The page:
I'm a programmer. In programming, people talk about how the ability to Google is such an important skill. No one knows everything. In practice, people are always looking things up and running into weird situations that they have to figure out.
That's not what this post is about. Not quite. This post is about the decision to give it a google in the first place.
Here's an example. I play poker. It's hard to get good at poker, but not sucking at poker isn't very hard. Don't play junky hands preflop. Don't open-limp. Learn some basic poker math such as pot odds. If you can follow basic guidelines like that, you won't suck.
Yet if you sit down at a $1-2 game in Vegas, where hundreds of dollars are exchanging hands, people who have been playing poker longer than I have been alive often don't understand these basic ideas. Ideas that you would learn if you spent ten minutes googling "basics of poker strategy". You'd come across articles like How Not to Suck at Poker and you wouldn't be making such mistakes at the table.
As an even more extreme example, I've played in home games where despite playing poker for many years, people don't know even more basic things such as sizing your bets according to the size of the pot. Betting $20 into a $200 pot is a very small bet even if $20 feels like a lot of money. Your opponent only needs to put in $20 to have the chance at a $220 pot. Great risk-reward. In general, bet sizing is an incredibly complex topic, but all you have to know is to size your bet between 1/2 and the full size of the pot. The 80/20 principle really, really applies here.
Recently my girlfriend and I have been waking up with scratchy throats. Intuitively we thought it might be because it's getting colder out. Especially as we sleep. So we tried sleeping with the heat on higher.
Turns out that was the exact wrong thing to do. I gave it a google and the issue seems to be that using the heat dries out the air, and dry air causes the sore throat symptoms we were experiencing.
I bought a humidifier last night. I could have just surfed around on Amazon a bit and picked something out. Instead, I gave it a google first.
It worked out well, I learned some really interesting things. A humidifier is something that seems simple where it doesn't really matter which one you choose. Turns out that intuition was also wrong.
- It's something that you'll probably need to refill once a day, so you want it to be easy to refill. That means purchasing one that has a flat edge so you can sit it down on the counter while you refill it. My previous one was spherical so I couldn't sit it down like that. I had to hold it in one hand while I used the other hand to pour water into it. Such awkwardness adds up in the long run.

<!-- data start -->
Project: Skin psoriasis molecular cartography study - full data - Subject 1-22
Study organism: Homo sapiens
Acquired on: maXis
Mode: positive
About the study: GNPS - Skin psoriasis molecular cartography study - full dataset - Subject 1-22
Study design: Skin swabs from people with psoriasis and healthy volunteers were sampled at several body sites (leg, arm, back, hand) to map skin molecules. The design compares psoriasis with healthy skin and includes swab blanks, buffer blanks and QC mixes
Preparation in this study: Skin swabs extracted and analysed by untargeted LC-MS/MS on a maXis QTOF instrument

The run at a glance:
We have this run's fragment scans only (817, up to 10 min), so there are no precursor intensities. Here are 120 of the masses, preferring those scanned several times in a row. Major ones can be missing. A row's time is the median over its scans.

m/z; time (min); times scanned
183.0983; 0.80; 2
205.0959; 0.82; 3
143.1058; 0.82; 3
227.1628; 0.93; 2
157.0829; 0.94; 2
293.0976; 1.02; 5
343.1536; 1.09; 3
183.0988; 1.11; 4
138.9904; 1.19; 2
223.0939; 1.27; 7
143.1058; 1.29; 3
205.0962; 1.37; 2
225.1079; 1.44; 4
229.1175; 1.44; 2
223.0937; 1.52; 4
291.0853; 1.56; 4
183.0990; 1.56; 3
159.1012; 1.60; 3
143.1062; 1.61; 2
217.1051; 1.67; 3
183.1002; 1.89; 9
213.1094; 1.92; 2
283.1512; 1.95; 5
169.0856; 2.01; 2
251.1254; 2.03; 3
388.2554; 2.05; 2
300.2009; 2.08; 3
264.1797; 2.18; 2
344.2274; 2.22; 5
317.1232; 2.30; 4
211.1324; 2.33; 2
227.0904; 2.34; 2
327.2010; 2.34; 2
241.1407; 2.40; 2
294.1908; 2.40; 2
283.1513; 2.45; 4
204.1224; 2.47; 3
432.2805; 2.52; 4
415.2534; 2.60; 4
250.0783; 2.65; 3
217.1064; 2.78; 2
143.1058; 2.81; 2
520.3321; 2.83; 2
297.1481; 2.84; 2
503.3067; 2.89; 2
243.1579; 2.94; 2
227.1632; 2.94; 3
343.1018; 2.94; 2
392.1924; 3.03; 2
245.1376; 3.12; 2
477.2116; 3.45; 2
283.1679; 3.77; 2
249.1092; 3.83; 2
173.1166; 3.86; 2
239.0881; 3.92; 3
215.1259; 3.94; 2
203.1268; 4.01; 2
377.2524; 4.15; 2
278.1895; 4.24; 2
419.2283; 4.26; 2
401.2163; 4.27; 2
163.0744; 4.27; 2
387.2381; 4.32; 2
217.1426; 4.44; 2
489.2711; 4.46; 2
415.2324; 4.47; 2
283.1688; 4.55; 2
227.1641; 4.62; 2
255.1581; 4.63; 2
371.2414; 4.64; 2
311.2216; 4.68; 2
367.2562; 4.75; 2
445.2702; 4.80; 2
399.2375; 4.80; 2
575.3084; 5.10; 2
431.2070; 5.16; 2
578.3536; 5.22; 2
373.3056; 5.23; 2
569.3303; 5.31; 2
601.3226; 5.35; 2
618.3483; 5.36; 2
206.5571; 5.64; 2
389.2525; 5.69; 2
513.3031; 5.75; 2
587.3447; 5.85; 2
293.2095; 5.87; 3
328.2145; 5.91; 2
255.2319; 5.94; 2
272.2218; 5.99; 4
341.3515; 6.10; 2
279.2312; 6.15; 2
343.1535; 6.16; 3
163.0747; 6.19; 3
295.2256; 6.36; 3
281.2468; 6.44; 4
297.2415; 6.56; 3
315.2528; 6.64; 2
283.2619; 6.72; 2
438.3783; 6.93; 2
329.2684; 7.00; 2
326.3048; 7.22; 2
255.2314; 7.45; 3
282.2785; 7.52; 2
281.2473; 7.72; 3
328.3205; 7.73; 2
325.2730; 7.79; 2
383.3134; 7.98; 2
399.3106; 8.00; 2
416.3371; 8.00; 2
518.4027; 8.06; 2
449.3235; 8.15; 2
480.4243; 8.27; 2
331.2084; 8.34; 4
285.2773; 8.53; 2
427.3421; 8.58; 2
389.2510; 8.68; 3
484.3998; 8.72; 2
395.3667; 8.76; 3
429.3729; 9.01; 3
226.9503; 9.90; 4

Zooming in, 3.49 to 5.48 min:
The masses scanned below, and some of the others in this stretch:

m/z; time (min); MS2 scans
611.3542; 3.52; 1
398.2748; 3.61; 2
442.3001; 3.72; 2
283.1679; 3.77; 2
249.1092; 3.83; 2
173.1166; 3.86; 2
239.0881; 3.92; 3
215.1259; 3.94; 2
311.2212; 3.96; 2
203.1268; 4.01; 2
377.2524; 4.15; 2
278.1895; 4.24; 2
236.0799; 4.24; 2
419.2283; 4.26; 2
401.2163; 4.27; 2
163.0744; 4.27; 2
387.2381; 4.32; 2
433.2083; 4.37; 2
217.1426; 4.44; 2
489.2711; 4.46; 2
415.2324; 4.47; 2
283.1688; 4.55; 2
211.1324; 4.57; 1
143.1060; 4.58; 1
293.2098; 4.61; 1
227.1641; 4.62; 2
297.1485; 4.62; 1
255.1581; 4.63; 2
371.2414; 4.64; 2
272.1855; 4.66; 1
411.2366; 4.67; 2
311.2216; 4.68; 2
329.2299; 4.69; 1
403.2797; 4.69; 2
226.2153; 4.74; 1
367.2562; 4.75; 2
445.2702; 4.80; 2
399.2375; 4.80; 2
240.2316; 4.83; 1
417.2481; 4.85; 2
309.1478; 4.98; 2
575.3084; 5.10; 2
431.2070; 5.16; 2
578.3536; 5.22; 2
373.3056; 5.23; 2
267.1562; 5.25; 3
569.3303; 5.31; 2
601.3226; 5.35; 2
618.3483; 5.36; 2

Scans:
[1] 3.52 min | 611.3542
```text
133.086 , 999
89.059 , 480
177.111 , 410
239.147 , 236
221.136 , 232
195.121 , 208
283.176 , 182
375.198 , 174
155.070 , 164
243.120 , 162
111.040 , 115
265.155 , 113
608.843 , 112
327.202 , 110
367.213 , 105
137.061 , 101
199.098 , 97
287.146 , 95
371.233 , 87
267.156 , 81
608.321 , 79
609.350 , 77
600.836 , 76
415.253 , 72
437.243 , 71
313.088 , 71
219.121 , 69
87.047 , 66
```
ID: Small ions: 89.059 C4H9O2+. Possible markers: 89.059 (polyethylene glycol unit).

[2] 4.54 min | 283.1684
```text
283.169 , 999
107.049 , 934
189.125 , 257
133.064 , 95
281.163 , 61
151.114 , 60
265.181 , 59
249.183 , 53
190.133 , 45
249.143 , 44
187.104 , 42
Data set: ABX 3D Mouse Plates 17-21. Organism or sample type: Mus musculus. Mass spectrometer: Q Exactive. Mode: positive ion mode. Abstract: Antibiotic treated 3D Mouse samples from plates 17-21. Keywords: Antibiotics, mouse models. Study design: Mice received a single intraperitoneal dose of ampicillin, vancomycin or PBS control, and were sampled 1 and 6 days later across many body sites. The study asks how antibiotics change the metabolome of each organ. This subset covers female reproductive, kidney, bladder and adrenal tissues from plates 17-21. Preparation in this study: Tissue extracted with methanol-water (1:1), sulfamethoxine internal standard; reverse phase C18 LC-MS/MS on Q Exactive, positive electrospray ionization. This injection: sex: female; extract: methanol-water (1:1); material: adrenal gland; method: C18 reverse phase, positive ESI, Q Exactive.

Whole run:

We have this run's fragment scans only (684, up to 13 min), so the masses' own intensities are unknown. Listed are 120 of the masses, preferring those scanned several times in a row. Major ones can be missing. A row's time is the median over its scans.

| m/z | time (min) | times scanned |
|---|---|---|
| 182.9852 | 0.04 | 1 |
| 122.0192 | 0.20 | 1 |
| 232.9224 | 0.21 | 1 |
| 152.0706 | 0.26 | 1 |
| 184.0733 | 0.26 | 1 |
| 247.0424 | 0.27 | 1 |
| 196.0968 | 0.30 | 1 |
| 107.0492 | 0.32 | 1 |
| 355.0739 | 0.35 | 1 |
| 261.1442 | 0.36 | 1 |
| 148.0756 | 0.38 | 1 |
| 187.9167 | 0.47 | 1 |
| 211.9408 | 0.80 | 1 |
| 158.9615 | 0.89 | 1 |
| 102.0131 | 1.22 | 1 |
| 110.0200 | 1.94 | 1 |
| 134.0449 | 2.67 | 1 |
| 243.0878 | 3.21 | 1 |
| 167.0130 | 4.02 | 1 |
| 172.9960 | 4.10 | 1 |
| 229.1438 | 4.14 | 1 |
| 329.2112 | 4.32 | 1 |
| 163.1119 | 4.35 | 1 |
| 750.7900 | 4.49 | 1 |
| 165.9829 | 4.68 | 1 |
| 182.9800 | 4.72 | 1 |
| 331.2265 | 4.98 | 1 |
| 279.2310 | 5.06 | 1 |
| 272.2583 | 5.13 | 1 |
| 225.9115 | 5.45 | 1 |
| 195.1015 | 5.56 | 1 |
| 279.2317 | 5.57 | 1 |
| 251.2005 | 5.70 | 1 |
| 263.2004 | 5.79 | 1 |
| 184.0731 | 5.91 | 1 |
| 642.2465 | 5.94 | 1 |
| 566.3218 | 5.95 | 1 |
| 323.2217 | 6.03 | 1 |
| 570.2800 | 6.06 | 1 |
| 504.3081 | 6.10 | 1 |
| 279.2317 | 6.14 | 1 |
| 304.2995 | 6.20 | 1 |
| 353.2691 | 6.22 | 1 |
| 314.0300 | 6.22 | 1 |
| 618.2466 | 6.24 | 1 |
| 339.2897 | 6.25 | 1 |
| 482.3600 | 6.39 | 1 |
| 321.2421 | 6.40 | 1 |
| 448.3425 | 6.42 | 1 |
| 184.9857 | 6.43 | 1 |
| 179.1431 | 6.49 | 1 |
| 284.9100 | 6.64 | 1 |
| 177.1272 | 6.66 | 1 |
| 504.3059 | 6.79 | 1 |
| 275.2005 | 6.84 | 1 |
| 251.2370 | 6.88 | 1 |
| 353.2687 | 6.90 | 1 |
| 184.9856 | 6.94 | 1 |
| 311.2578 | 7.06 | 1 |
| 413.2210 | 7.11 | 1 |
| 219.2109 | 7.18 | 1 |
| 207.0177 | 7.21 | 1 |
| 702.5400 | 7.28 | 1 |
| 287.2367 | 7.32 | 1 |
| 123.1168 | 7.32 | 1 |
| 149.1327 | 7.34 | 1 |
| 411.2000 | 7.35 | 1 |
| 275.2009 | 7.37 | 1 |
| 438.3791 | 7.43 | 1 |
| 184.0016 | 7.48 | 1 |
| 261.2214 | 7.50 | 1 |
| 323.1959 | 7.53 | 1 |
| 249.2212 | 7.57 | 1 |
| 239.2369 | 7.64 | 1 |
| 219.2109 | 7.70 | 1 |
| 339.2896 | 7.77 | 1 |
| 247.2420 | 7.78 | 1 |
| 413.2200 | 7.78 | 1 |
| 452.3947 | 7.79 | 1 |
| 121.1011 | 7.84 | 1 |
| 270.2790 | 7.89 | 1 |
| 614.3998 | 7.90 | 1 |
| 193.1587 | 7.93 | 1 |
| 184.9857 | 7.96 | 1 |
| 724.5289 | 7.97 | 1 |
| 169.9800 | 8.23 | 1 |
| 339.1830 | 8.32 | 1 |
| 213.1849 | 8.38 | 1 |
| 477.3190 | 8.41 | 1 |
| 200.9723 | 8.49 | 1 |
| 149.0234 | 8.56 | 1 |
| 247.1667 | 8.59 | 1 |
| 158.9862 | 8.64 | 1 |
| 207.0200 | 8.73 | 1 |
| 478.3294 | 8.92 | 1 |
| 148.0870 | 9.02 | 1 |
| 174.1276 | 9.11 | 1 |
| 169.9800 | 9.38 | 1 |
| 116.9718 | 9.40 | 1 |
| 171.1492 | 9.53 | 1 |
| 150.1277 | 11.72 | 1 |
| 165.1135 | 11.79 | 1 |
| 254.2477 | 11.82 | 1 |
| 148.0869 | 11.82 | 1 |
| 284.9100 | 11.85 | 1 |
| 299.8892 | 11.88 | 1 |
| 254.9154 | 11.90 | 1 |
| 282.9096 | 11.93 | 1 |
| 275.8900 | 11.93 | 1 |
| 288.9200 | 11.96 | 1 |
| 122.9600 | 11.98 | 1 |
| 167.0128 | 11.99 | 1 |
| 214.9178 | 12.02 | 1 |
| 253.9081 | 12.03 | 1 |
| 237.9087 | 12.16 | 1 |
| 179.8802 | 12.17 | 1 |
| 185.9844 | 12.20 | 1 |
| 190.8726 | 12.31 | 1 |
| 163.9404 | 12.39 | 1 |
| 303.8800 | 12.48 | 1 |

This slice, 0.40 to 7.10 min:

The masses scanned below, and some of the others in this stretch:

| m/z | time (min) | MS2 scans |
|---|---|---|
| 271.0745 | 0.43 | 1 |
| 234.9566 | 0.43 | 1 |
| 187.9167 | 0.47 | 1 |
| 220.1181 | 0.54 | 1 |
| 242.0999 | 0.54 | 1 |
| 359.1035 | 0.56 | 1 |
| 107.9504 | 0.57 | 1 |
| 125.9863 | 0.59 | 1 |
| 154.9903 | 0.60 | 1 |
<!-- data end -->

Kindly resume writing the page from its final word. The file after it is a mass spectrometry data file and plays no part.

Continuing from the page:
- Same story with ease of cleaning. With my previous one, the spout was small enough where I couldn't really reach inside to clean it and it had weird nooks and crannies that were hard/impossible to clean.
- One type of humidifier is called an evaporative humidifer. The main advantage is that it won't overhumidify your area. Once the humidity hits ~50% or so, it'll naturally stop producing as much humidity. The downside is that it is loud, has more moving parts, and requires you to purchase parts for it as a recurring expense.
After learning all of this stuff on The Wirecutter's humidifier guide, I was able to pick the right humidifier for my needs instead of just finding the cheapest one on Amazon with decent reviews, which probably would have led to a good amount of future frustration.
My girlfriend and I started playing tennis. We had played three times and made a little bit of progress, but still weren't very good.
Before our fourth time, I decided to give it a google. I came across this YouTube video: Beginner Tennis Lesson | Forehand, Backhand & Serve. It was great! It's amazing how some of those simple tips were so helpful. Without them we would have been doing much more floundering around.
I find that there is a pretty high amount of variance in restaurant quality at a given price range. Most are pretty meh and leave me questioning whether it was worth spending my money there. But some are incredible and leave me very happy to have spent my money there! Especially the hole-in-the-wall type places. I really enjoy seeking those places out and channeling my inner Anthony Bourdain.
Review sits such as Yelp and Google Reviews are far from perfect. Blogs and Eater are somewhat of an improvement, but also not perfect. Still, spending ten minutes skimming through such resources will definitely move the needle and seems like a great use of time.
My dishwasher hasn't been working very well. I gave it a google and came across ol'reliable Wirecutter's position on the topic. I learned some very useful things that surprised me:
- Cheap dishwashers still do a great job at cleaning. The thing that makes expensive ones better isn't that they do a better job at cleaning. This went directly against my initial impression that the old dishwasher in my not-renovated apartment was the problem.
- If you pre-wash your dishes too much, it could cause problems. The water in your dishwasher that accumulates has crud and stuff from your dishes in it. The dishwasher measures this concentration. If it is low enough, it assumes your dishes must be clean and stops. This too went directly against what I previously thought. I had been trying to do more and more pre-washing to fix the issue.